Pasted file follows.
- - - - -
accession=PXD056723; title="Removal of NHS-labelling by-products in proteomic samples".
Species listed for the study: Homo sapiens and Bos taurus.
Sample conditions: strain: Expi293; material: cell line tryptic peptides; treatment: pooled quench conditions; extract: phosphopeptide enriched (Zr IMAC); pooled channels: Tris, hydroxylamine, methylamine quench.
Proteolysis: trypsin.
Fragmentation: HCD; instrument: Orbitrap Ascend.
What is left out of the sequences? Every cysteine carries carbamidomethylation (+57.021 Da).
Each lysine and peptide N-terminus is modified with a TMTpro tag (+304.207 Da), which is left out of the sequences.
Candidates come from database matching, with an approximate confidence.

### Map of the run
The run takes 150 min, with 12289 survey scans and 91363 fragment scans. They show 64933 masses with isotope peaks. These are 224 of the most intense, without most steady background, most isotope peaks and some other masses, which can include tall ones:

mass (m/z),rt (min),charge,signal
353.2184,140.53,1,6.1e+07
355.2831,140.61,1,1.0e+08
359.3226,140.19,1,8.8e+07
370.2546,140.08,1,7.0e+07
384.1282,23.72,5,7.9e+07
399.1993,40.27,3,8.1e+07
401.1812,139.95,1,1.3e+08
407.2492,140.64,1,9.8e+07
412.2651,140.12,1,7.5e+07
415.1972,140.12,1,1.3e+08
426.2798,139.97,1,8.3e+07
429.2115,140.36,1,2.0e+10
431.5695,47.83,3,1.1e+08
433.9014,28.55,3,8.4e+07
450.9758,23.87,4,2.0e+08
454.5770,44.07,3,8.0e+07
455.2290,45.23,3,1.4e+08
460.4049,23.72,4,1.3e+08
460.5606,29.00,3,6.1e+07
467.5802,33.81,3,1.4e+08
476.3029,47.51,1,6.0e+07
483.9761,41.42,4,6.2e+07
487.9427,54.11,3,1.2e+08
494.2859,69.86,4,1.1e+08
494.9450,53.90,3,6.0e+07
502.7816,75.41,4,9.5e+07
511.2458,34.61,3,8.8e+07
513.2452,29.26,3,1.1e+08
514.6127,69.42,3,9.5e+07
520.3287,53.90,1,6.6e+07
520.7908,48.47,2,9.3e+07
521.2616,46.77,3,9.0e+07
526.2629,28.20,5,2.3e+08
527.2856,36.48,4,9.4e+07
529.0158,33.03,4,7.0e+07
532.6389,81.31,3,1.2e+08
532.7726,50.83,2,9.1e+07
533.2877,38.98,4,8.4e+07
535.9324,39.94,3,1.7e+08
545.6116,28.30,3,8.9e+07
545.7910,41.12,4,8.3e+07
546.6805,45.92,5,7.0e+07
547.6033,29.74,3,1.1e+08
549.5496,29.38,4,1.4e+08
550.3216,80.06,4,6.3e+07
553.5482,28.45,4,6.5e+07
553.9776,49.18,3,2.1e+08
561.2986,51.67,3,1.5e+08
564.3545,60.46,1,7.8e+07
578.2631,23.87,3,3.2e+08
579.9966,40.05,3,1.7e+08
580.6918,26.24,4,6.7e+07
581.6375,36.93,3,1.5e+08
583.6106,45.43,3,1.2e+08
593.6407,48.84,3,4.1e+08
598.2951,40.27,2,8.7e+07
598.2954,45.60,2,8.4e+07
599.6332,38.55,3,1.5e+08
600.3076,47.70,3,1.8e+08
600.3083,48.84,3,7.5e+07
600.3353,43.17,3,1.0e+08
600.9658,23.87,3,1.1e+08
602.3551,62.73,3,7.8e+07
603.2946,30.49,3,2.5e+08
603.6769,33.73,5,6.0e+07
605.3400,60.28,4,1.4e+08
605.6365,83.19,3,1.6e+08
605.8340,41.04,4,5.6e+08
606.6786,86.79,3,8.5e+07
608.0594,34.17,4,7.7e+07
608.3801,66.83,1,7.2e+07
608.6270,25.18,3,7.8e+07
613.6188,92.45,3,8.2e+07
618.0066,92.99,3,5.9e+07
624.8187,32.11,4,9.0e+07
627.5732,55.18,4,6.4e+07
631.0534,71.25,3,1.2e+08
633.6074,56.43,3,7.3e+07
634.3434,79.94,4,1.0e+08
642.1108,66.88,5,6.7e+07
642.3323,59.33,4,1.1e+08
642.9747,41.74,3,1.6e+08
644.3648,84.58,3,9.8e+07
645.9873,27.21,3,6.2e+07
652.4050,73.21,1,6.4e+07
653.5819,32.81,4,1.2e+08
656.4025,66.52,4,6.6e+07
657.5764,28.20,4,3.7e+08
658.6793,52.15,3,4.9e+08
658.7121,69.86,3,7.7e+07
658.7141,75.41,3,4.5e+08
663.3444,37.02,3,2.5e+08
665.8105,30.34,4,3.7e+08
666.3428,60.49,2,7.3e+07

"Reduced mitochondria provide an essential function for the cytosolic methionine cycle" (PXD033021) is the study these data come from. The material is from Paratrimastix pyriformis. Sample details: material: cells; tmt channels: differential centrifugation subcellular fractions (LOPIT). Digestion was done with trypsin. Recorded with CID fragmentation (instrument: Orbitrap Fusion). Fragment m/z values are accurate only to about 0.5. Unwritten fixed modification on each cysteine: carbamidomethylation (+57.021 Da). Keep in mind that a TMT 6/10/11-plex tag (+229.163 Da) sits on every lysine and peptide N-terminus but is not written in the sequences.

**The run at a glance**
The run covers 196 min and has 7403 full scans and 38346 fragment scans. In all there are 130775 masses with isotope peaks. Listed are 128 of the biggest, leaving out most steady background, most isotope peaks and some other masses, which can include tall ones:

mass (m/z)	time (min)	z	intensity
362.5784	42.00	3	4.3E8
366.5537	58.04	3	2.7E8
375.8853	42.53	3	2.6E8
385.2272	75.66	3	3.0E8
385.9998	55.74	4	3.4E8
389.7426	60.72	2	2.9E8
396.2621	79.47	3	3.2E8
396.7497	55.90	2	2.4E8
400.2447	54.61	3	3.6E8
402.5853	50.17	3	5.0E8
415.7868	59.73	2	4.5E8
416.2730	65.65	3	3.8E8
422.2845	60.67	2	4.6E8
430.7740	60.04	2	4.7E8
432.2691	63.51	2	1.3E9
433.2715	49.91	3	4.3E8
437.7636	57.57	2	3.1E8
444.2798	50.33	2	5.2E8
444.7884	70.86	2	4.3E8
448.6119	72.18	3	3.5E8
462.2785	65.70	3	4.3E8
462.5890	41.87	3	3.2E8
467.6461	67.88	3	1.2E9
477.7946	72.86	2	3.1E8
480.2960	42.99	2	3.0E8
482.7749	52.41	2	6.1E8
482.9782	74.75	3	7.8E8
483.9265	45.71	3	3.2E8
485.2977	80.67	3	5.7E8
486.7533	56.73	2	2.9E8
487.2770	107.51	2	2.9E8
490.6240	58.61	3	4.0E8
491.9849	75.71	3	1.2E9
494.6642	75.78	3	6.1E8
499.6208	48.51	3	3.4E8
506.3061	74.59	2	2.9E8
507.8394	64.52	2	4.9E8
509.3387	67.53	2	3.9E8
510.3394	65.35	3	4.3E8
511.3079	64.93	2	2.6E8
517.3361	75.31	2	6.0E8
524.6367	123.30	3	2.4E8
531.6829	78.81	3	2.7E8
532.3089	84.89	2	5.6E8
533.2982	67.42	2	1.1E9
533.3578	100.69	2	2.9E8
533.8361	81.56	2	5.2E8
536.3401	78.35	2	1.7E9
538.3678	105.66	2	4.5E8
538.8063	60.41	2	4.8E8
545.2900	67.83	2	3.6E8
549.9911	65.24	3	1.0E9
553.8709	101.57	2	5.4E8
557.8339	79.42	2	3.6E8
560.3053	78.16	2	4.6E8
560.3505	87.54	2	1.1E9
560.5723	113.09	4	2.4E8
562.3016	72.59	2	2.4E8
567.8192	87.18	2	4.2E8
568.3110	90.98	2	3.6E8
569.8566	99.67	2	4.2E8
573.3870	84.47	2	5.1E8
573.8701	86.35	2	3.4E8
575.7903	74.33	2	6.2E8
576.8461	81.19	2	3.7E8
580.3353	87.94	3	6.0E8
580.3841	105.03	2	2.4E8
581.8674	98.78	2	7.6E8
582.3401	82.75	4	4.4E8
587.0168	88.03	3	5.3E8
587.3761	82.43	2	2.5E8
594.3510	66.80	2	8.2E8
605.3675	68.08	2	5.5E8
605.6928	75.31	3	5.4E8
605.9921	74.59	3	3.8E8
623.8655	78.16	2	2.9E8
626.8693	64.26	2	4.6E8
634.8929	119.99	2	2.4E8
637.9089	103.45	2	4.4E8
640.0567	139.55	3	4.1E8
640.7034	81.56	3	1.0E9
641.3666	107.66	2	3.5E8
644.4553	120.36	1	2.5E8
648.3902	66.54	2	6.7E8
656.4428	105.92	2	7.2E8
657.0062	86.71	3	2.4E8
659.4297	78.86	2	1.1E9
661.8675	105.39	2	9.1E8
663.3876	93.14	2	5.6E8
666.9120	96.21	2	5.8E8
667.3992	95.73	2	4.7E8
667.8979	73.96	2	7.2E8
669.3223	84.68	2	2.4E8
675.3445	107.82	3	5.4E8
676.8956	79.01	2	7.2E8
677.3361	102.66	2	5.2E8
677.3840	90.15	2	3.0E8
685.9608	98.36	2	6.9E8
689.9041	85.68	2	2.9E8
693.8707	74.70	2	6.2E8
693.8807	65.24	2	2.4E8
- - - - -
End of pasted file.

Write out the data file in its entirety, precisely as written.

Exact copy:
accession=PXD056723; title="Removal of NHS-labelling by-products in proteomic samples".
Species listed for the study: Homo sapiens and Bos taurus.
Sample conditions: strain: Expi293; material: cell line tryptic peptides; treatment: pooled quench conditions; extract: phosphopeptide enriched (Zr IMAC); pooled channels: Tris, hydroxylamine, methylamine quench.
Proteolysis: trypsin.
Fragmentation: HCD; instrument: Orbitrap Ascend.
What is left out of the sequences? Every cysteine carries carbamidomethylation (+57.021 Da).
Each lysine and peptide N-terminus is modified with a TMTpro tag (+304.207 Da), which is left out of the sequences.
Candidates come from database matching, with an approximate confidence.

### Map of the run
The run takes 150 min, with 12289 survey scans and 91363 fragment scans. They show 64933 masses with isotope peaks. These are 224 of the most intense, without most steady background, most isotope peaks and some other masses, which can include tall ones:

mass (m/z),rt (min),charge,signal
353.2184,140.53,1,6.1e+07
355.2831,140.61,1,1.0e+08
359.3226,140.19,1,8.8e+07
370.2546,140.08,1,7.0e+07
384.1282,23.72,5,7.9e+07
399.1993,40.27,3,8.1e+07
401.1812,139.95,1,1.3e+08
407.2492,140.64,1,9.8e+07
412.2651,140.12,1,7.5e+07
415.1972,140.12,1,1.3e+08
426.2798,139.97,1,8.3e+07
429.2115,140.36,1,2.0e+10
431.5695,47.83,3,1.1e+08
433.9014,28.55,3,8.4e+07
450.9758,23.87,4,2.0e+08
454.5770,44.07,3,8.0e+07
455.2290,45.23,3,1.4e+08
460.4049,23.72,4,1.3e+08
460.5606,29.00,3,6.1e+07
467.5802,33.81,3,1.4e+08
476.3029,47.51,1,6.0e+07
483.9761,41.42,4,6.2e+07
487.9427,54.11,3,1.2e+08
494.2859,69.86,4,1.1e+08
494.9450,53.90,3,6.0e+07
502.7816,75.41,4,9.5e+07
511.2458,34.61,3,8.8e+07
513.2452,29.26,3,1.1e+08
514.6127,69.42,3,9.5e+07
520.3287,53.90,1,6.6e+07
520.7908,48.47,2,9.3e+07
521.2616,46.77,3,9.0e+07
526.2629,28.20,5,2.3e+08
527.2856,36.48,4,9.4e+07
529.0158,33.03,4,7.0e+07
532.6389,81.31,3,1.2e+08
532.7726,50.83,2,9.1e+07
533.2877,38.98,4,8.4e+07
535.9324,39.94,3,1.7e+08
545.6116,28.30,3,8.9e+07
545.7910,41.12,4,8.3e+07
546.6805,45.92,5,7.0e+07
547.6033,29.74,3,1.1e+08
549.5496,29.38,4,1.4e+08
550.3216,80.06,4,6.3e+07
553.5482,28.45,4,6.5e+07
553.9776,49.18,3,2.1e+08
561.2986,51.67,3,1.5e+08
564.3545,60.46,1,7.8e+07
578.2631,23.87,3,3.2e+08
579.9966,40.05,3,1.7e+08
580.6918,26.24,4,6.7e+07
581.6375,36.93,3,1.5e+08
583.6106,45.43,3,1.2e+08
593.6407,48.84,3,4.1e+08
598.2951,40.27,2,8.7e+07
598.2954,45.60,2,8.4e+07
599.6332,38.55,3,1.5e+08
600.3076,47.70,3,1.8e+08
600.3083,48.84,3,7.5e+07
600.3353,43.17,3,1.0e+08
600.9658,23.87,3,1.1e+08
602.3551,62.73,3,7.8e+07
603.2946,30.49,3,2.5e+08
603.6769,33.73,5,6.0e+07
605.3400,60.28,4,1.4e+08
605.6365,83.19,3,1.6e+08
605.8340,41.04,4,5.6e+08
606.6786,86.79,3,8.5e+07
608.0594,34.17,4,7.7e+07
608.3801,66.83,1,7.2e+07
608.6270,25.18,3,7.8e+07
613.6188,92.45,3,8.2e+07
618.0066,92.99,3,5.9e+07
624.8187,32.11,4,9.0e+07
627.5732,55.18,4,6.4e+07
631.0534,71.25,3,1.2e+08
633.6074,56.43,3,7.3e+07
634.3434,79.94,4,1.0e+08
642.1108,66.88,5,6.7e+07
642.3323,59.33,4,1.1e+08
642.9747,41.74,3,1.6e+08
644.3648,84.58,3,9.8e+07
645.9873,27.21,3,6.2e+07
652.4050,73.21,1,6.4e+07
653.5819,32.81,4,1.2e+08
656.4025,66.52,4,6.6e+07
657.5764,28.20,4,3.7e+08
658.6793,52.15,3,4.9e+08
658.7121,69.86,3,7.7e+07
658.7141,75.41,3,4.5e+08
663.3444,37.02,3,2.5e+08
665.8105,30.34,4,3.7e+08
666.3428,60.49,2,7.3e+07

"Reduced mitochondria provide an essential function for the cytosolic methionine cycle" (PXD033021) is the study these data come from. The material is from Paratrimastix pyriformis. Sample details: material: cells; tmt channels: differential centrifugation subcellular fractions (LOPIT). Digestion was done with trypsin. Recorded with CID fragmentation (instrument: Orbitrap Fusion). Fragment m/z values are accurate only to about 0.5. Unwritten fixed modification on each cysteine: carbamidomethylation (+57.021 Da). Keep in mind that a TMT 6/10/11-plex tag (+229.163 Da) sits on every lysine and peptide N-terminus but is not written in the sequences.

**The run at a glance**
The run covers 196 min and has 7403 full scans and 38346 fragment scans. In all there are 130775 masses with isotope peaks. Listed are 128 of the biggest, leaving out most steady background, most isotope peaks and some other masses, which can include tall ones:

mass (m/z)	time (min)	z	intensity
362.5784	42.00	3	4.3E8
366.5537	58.04	3	2.7E8
375.8853	42.53	3	2.6E8
385.2272	75.66	3	3.0E8
385.9998	55.74	4	3.4E8
389.7426	60.72	2	2.9E8
396.2621	79.47	3	3.2E8
396.7497	55.90	2	2.4E8
400.2447	54.61	3	3.6E8
402.5853	50.17	3	5.0E8
415.7868	59.73	2	4.5E8
416.2730	65.65	3	3.8E8
422.2845	60.67	2	4.6E8
430.7740	60.04	2	4.7E8
432.2691	63.51	2	1.3E9
433.2715	49.91	3	4.3E8
437.7636	57.57	2	3.1E8
444.2798	50.33	2	5.2E8
444.7884	70.86	2	4.3E8
448.6119	72.18	3	3.5E8
462.2785	65.70	3	4.3E8
462.5890	41.87	3	3.2E8
467.6461	67.88	3	1.2E9
477.7946	72.86	2	3.1E8
480.2960	42.99	2	3.0E8
482.7749	52.41	2	6.1E8
482.9782	74.75	3	7.8E8
483.9265	45.71	3	3.2E8
485.2977	80.67	3	5.7E8
486.7533	56.73	2	2.9E8
487.2770	107.51	2	2.9E8
490.6240	58.61	3	4.0E8
491.9849	75.71	3	1.2E9
494.6642	75.78	3	6.1E8
499.6208	48.51	3	3.4E8
506.3061	74.59	2	2.9E8
507.8394	64.52	2	4.9E8
509.3387	67.53	2	3.9E8
510.3394	65.35	3	4.3E8
511.3079	64.93	2	2.6E8
517.3361	75.31	2	6.0E8
524.6367	123.30	3	2.4E8
531.6829	78.81	3	2.7E8
532.3089	84.89	2	5.6E8
533.2982	67.42	2	1.1E9
533.3578	100.69	2	2.9E8
533.8361	81.56	2	5.2E8
536.3401	78.35	2	1.7E9
538.3678	105.66	2	4.5E8
538.8063	60.41	2	4.8E8
545.2900	67.83	2	3.6E8
549.9911	65.24	3	1.0E9
553.8709	101.57	2	5.4E8
557.8339	79.42	2	3.6E8
560.3053	78.16	2	4.6E8
560.3505	87.54	2	1.1E9
560.5723	113.09	4	2.4E8
562.3016	72.59	2	2.4E8
567.8192	87.18	2	4.2E8
568.3110	90.98	2	3.6E8
569.8566	99.67	2	4.2E8
573.3870	84.47	2	5.1E8
573.8701	86.35	2	3.4E8
575.7903	74.33	2	6.2E8
576.8461	81.19	2	3.7E8
580.3353	87.94	3	6.0E8
580.3841	105.03	2	2.4E8
581.8674	98.78	2	7.6E8
582.3401	82.75	4	4.4E8
587.0168	88.03	3	5.3E8
587.3761	82.43	2	2.5E8
594.3510	66.80	2	8.2E8
605.3675	68.08	2	5.5E8
605.6928	75.31	3	5.4E8
605.9921	74.59	3	3.8E8
623.8655	78.16	2	2.9E8
626.8693	64.26	2	4.6E8
634.8929	119.99	2	2.4E8
637.9089	103.45	2	4.4E8
640.0567	139.55	3	4.1E8
640.7034	81.56	3	1.0E9
641.3666	107.66	2	3.5E8
644.4553	120.36	1	2.5E8
648.3902	66.54	2	6.7E8
656.4428	105.92	2	7.2E8
657.0062	86.71	3	2.4E8
659.4297	78.86	2	1.1E9
661.8675	105.39	2	9.1E8
663.3876	93.14	2	5.6E8
666.9120	96.21	2	5.8E8
667.3992	95.73	2	4.7E8
667.8979	73.96	2	7.2E8
669.3223	84.68	2	2.4E8
675.3445	107.82	3	5.4E8
676.8956	79.01	2	7.2E8
677.3361	102.66	2	5.2E8
677.3840	90.15	2	3.0E8
685.9608	98.36	2	6.9E8
689.9041	85.68	2	2.9E8
693.8707	74.70	2	6.2E8
693.8807	65.24	2	2.4E8